MAGGIE ELIAS 16′
This Friday, Sept. 25th at 7:30, there will be a a one-night performance of The Draft, a new play about personal experiences in dealing with the Vietnam War draft at the Performance Lab at Trinity College. Written by award-winning Boston playwright Peter Snoad, The Draft is based on a book, “Called to Serve: Stories of Men and Women Confronted by the Vietnam War Draft” by Trinity College alumnus Tom Weiner, ’71. The play explores the real-life stories of 10 young people who responded to the draft in different ways. One of the individuals depicted was Trinity College alumna, Diane Clancy, ’71.
Those depicted fought in the jungles and rice paddies of Vietnam; they resisted the draft and served jail time, chose self-exile in Canada, won conscientious objector status and organized for civil rights and against the war, beat the draft and counseled other draftees on their options, counseled traumatized vets, protested with thousands of others on college campuses; and treated the maimed and dying in a military field hospital. Tom Garnder, one of the individuals depicted in the play, wrote, “The play raises questions about individual responsibility and ethical choices. It raises questions about our government’s policies in Vietnam. And it raises awareness about ongoing issues that still haunt us from that war – ranging from PTSD in our vets, to the lasting effects of the dioxin herbicide Agent Orange on both our vets and the Vietnamese people today.”
Weiner, ’71, spent seven years writing his book. He interviewed 62 people about all of the different choices men,between the ages of 19-26 at the time, faced during the Vietnam War draft. When asked why he chose to write on such a topic, he explained, “I wanted to give the whole range to show what we faced, but I also was committed to giving the back story to show what influenced each of our decisions as well as the roles race, class, family military history and environment played in the decision-making process.” He continued, “My other huge purpose in writing the book was to promote incredibly long overdue healing of the war’s enormous wounds and by having all of the stories in one place.”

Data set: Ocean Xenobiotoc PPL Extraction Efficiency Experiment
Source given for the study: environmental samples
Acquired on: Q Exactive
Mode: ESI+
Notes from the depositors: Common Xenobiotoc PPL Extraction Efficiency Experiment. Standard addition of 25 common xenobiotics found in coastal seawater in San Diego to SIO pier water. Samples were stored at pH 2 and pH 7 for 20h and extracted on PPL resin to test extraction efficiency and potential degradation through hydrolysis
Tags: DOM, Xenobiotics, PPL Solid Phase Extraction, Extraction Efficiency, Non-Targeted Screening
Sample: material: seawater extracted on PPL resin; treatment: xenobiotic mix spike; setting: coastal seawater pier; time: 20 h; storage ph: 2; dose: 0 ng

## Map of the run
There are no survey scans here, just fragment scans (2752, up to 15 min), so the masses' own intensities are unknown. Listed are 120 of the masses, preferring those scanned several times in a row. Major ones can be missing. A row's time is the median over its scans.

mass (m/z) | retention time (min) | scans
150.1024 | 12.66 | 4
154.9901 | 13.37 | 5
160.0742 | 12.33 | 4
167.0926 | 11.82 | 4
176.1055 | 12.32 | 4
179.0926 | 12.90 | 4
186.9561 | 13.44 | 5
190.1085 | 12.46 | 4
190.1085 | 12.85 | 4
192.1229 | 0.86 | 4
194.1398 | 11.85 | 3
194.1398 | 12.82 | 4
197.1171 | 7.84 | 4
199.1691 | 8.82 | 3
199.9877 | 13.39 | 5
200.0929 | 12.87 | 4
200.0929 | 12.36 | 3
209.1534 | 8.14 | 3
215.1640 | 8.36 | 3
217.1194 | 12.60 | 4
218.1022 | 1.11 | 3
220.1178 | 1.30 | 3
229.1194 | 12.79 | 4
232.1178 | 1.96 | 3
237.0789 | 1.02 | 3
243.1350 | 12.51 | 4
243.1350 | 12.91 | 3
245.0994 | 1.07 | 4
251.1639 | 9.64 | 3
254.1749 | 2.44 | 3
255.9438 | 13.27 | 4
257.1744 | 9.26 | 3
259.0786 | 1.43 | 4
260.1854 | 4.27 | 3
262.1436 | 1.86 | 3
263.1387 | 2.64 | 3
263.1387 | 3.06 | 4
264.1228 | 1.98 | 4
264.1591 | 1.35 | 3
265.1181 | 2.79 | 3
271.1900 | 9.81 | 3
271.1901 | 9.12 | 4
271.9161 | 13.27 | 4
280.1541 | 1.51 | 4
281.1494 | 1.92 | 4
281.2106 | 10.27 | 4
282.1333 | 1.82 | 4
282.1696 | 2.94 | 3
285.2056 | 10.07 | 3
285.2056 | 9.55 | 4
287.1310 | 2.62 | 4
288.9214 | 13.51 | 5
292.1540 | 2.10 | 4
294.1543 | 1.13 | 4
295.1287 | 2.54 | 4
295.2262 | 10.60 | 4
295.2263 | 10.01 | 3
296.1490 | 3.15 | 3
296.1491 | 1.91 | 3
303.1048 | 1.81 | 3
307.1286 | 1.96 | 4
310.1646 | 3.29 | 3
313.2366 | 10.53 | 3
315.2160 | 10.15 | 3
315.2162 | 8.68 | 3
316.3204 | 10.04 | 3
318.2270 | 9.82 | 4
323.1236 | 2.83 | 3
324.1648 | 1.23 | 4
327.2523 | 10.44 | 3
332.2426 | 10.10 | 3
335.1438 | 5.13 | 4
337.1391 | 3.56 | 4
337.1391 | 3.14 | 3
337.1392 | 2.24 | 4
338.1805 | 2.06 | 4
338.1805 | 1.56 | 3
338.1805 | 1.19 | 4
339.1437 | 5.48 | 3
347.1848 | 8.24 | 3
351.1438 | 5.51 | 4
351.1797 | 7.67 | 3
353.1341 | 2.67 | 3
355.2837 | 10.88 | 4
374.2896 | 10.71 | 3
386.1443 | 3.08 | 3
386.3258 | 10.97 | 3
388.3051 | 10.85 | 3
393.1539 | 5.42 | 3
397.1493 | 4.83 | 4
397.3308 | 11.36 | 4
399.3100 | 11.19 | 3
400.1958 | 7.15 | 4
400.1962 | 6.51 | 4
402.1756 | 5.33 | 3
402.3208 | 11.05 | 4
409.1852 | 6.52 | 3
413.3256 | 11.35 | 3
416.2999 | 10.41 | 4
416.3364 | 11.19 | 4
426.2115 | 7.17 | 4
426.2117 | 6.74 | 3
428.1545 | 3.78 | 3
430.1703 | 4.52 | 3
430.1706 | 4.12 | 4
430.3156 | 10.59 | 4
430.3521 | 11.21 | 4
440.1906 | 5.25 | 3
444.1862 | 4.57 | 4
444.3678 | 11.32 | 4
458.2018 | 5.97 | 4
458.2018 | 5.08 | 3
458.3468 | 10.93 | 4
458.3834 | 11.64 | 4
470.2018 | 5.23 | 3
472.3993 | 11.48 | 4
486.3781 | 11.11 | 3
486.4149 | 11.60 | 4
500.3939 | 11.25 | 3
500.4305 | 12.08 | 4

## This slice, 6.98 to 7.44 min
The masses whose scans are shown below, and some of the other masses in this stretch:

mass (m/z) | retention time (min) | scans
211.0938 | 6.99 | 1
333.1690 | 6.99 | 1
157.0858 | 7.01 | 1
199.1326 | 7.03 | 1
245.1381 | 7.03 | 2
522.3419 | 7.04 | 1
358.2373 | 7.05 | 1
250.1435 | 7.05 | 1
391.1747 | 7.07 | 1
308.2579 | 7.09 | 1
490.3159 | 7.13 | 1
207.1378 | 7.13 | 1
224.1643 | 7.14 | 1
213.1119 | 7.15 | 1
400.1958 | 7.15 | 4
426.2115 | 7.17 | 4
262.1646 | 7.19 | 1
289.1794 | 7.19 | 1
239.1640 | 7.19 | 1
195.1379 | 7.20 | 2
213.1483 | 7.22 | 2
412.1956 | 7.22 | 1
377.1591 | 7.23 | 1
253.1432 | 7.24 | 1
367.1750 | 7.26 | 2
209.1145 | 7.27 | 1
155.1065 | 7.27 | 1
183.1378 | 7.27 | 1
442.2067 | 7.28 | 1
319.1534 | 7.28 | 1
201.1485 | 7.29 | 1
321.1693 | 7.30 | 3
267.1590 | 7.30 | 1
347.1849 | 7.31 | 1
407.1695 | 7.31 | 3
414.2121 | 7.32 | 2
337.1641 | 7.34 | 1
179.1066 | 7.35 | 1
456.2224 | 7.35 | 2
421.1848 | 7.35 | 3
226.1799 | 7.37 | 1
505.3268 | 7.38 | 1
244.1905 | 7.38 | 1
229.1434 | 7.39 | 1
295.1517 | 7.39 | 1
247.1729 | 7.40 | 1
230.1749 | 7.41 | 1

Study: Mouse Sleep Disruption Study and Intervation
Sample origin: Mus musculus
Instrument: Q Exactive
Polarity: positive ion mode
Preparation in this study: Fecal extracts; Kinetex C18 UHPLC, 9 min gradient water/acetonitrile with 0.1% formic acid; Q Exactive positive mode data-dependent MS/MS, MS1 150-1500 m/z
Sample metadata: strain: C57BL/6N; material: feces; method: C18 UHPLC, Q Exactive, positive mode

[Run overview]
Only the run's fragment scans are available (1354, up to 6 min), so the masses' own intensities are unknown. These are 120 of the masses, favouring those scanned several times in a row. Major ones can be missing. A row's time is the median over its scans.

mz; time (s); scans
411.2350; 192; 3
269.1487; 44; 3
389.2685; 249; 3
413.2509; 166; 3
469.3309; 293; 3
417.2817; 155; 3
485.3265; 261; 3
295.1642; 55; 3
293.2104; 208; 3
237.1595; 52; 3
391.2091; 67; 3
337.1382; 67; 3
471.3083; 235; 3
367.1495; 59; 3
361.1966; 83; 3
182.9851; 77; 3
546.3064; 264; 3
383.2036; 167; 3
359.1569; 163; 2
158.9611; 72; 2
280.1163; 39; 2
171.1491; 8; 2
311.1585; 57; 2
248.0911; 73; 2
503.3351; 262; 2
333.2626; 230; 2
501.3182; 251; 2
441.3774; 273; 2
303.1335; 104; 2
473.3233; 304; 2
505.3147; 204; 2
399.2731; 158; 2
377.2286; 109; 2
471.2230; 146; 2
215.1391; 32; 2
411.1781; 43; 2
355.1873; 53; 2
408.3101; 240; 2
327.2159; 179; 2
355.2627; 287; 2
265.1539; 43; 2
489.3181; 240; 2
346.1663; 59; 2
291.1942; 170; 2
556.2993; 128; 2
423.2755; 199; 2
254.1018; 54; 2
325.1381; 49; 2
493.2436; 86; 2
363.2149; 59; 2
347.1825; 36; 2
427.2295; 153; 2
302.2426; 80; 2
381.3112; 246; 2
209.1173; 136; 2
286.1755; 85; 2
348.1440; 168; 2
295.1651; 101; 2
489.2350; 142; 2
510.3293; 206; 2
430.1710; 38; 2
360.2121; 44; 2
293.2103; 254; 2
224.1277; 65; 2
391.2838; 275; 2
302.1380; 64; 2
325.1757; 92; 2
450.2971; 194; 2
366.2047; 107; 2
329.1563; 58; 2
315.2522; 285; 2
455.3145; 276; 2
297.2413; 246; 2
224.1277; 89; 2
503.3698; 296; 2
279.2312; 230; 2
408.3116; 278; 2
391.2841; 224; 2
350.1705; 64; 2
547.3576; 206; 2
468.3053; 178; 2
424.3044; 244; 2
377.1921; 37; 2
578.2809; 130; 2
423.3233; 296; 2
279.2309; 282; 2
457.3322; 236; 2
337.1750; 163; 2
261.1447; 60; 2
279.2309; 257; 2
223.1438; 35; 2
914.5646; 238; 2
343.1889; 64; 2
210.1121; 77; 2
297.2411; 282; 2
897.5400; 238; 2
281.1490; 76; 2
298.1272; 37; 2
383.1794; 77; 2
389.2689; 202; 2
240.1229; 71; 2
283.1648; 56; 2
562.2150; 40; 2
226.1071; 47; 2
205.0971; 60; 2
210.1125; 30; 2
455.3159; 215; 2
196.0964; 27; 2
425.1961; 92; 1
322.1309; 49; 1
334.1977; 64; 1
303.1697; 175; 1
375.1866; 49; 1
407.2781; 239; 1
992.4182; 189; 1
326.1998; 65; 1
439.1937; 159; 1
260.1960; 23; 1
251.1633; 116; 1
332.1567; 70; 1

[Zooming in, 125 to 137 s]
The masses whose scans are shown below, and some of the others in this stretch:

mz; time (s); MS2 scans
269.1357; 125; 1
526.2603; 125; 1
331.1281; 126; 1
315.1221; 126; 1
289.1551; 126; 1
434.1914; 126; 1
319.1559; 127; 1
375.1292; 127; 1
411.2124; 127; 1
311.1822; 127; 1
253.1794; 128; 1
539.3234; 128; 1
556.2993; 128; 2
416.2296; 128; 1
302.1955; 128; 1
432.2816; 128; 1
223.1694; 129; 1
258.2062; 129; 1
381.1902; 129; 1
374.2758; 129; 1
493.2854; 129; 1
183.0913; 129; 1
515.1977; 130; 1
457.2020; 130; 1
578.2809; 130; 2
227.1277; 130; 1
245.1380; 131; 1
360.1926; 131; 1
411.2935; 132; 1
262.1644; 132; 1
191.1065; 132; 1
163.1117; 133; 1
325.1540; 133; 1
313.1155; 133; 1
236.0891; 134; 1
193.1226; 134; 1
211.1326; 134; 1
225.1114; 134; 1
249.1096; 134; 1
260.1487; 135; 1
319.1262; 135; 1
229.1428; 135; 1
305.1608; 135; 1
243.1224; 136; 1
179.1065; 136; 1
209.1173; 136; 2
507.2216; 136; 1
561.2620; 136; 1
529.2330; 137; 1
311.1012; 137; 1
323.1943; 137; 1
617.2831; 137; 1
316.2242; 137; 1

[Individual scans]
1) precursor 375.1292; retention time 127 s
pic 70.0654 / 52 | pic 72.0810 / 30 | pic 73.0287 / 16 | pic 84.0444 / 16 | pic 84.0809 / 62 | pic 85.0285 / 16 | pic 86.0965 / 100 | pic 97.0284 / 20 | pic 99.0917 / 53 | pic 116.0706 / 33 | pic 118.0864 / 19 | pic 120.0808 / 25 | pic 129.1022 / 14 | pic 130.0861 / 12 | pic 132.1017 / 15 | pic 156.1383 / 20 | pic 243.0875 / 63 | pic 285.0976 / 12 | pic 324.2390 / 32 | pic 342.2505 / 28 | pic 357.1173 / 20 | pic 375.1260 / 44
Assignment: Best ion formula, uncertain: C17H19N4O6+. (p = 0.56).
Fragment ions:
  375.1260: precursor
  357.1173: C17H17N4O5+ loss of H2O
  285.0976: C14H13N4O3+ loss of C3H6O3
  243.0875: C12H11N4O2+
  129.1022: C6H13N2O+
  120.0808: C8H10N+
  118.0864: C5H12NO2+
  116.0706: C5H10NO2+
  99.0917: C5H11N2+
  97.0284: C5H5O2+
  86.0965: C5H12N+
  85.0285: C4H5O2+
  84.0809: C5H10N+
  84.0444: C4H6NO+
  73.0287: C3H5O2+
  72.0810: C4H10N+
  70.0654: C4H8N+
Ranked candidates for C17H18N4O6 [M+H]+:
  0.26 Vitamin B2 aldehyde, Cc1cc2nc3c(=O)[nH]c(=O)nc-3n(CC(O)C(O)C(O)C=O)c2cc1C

Weiner hopes that when watching the play, young adults “will be able to relate to the play on several levels – through the lens of the wars in Iraq and Afghanistan and knowledge they do or do not possess about the trauma caused by those wars on another generation of young people, through deepening their awareness of the turbulent times and life-affecting decisions their Trinity forbears faced when they were the same age as today’s students and through an appreciation of the tragedy that is war for all involved.” Snoad seconds this, writing, “I think that period of history has an amazing amount to teach all of us. For one thing, it was a time when millions — literally millions — of young people organized and protested against something they felt passionately was criminally wrong: the war. They had a huge influence on a profoundly moral issue. Trinity students and other young people today are faced with other moral questions that demand they take a stand, such as racial injustice and climate change. I believe they can draw both lessons and inspiration from the anti-war movement and the other social movements of the Vietnam era. They can act on their conscience and they can truly make a difference.” Clancy reflected on the play and her experiences, “Being in this book and play – and even more so that they both are about healing and forgiveness – is a continuation and vindication of my life at Trinity. It being during the war and with intense organized and becoming empowered, for many of us this was our education at Trinity at this time.”
The play will take place at the Performance Lab, Trinity’s black box theater, located in Trinity Commons at 240 New Britain Avenue near Summit Street. For more information, call 860-297-2199. Admission is free and open to the public.
MAGGIE ELIAS 16′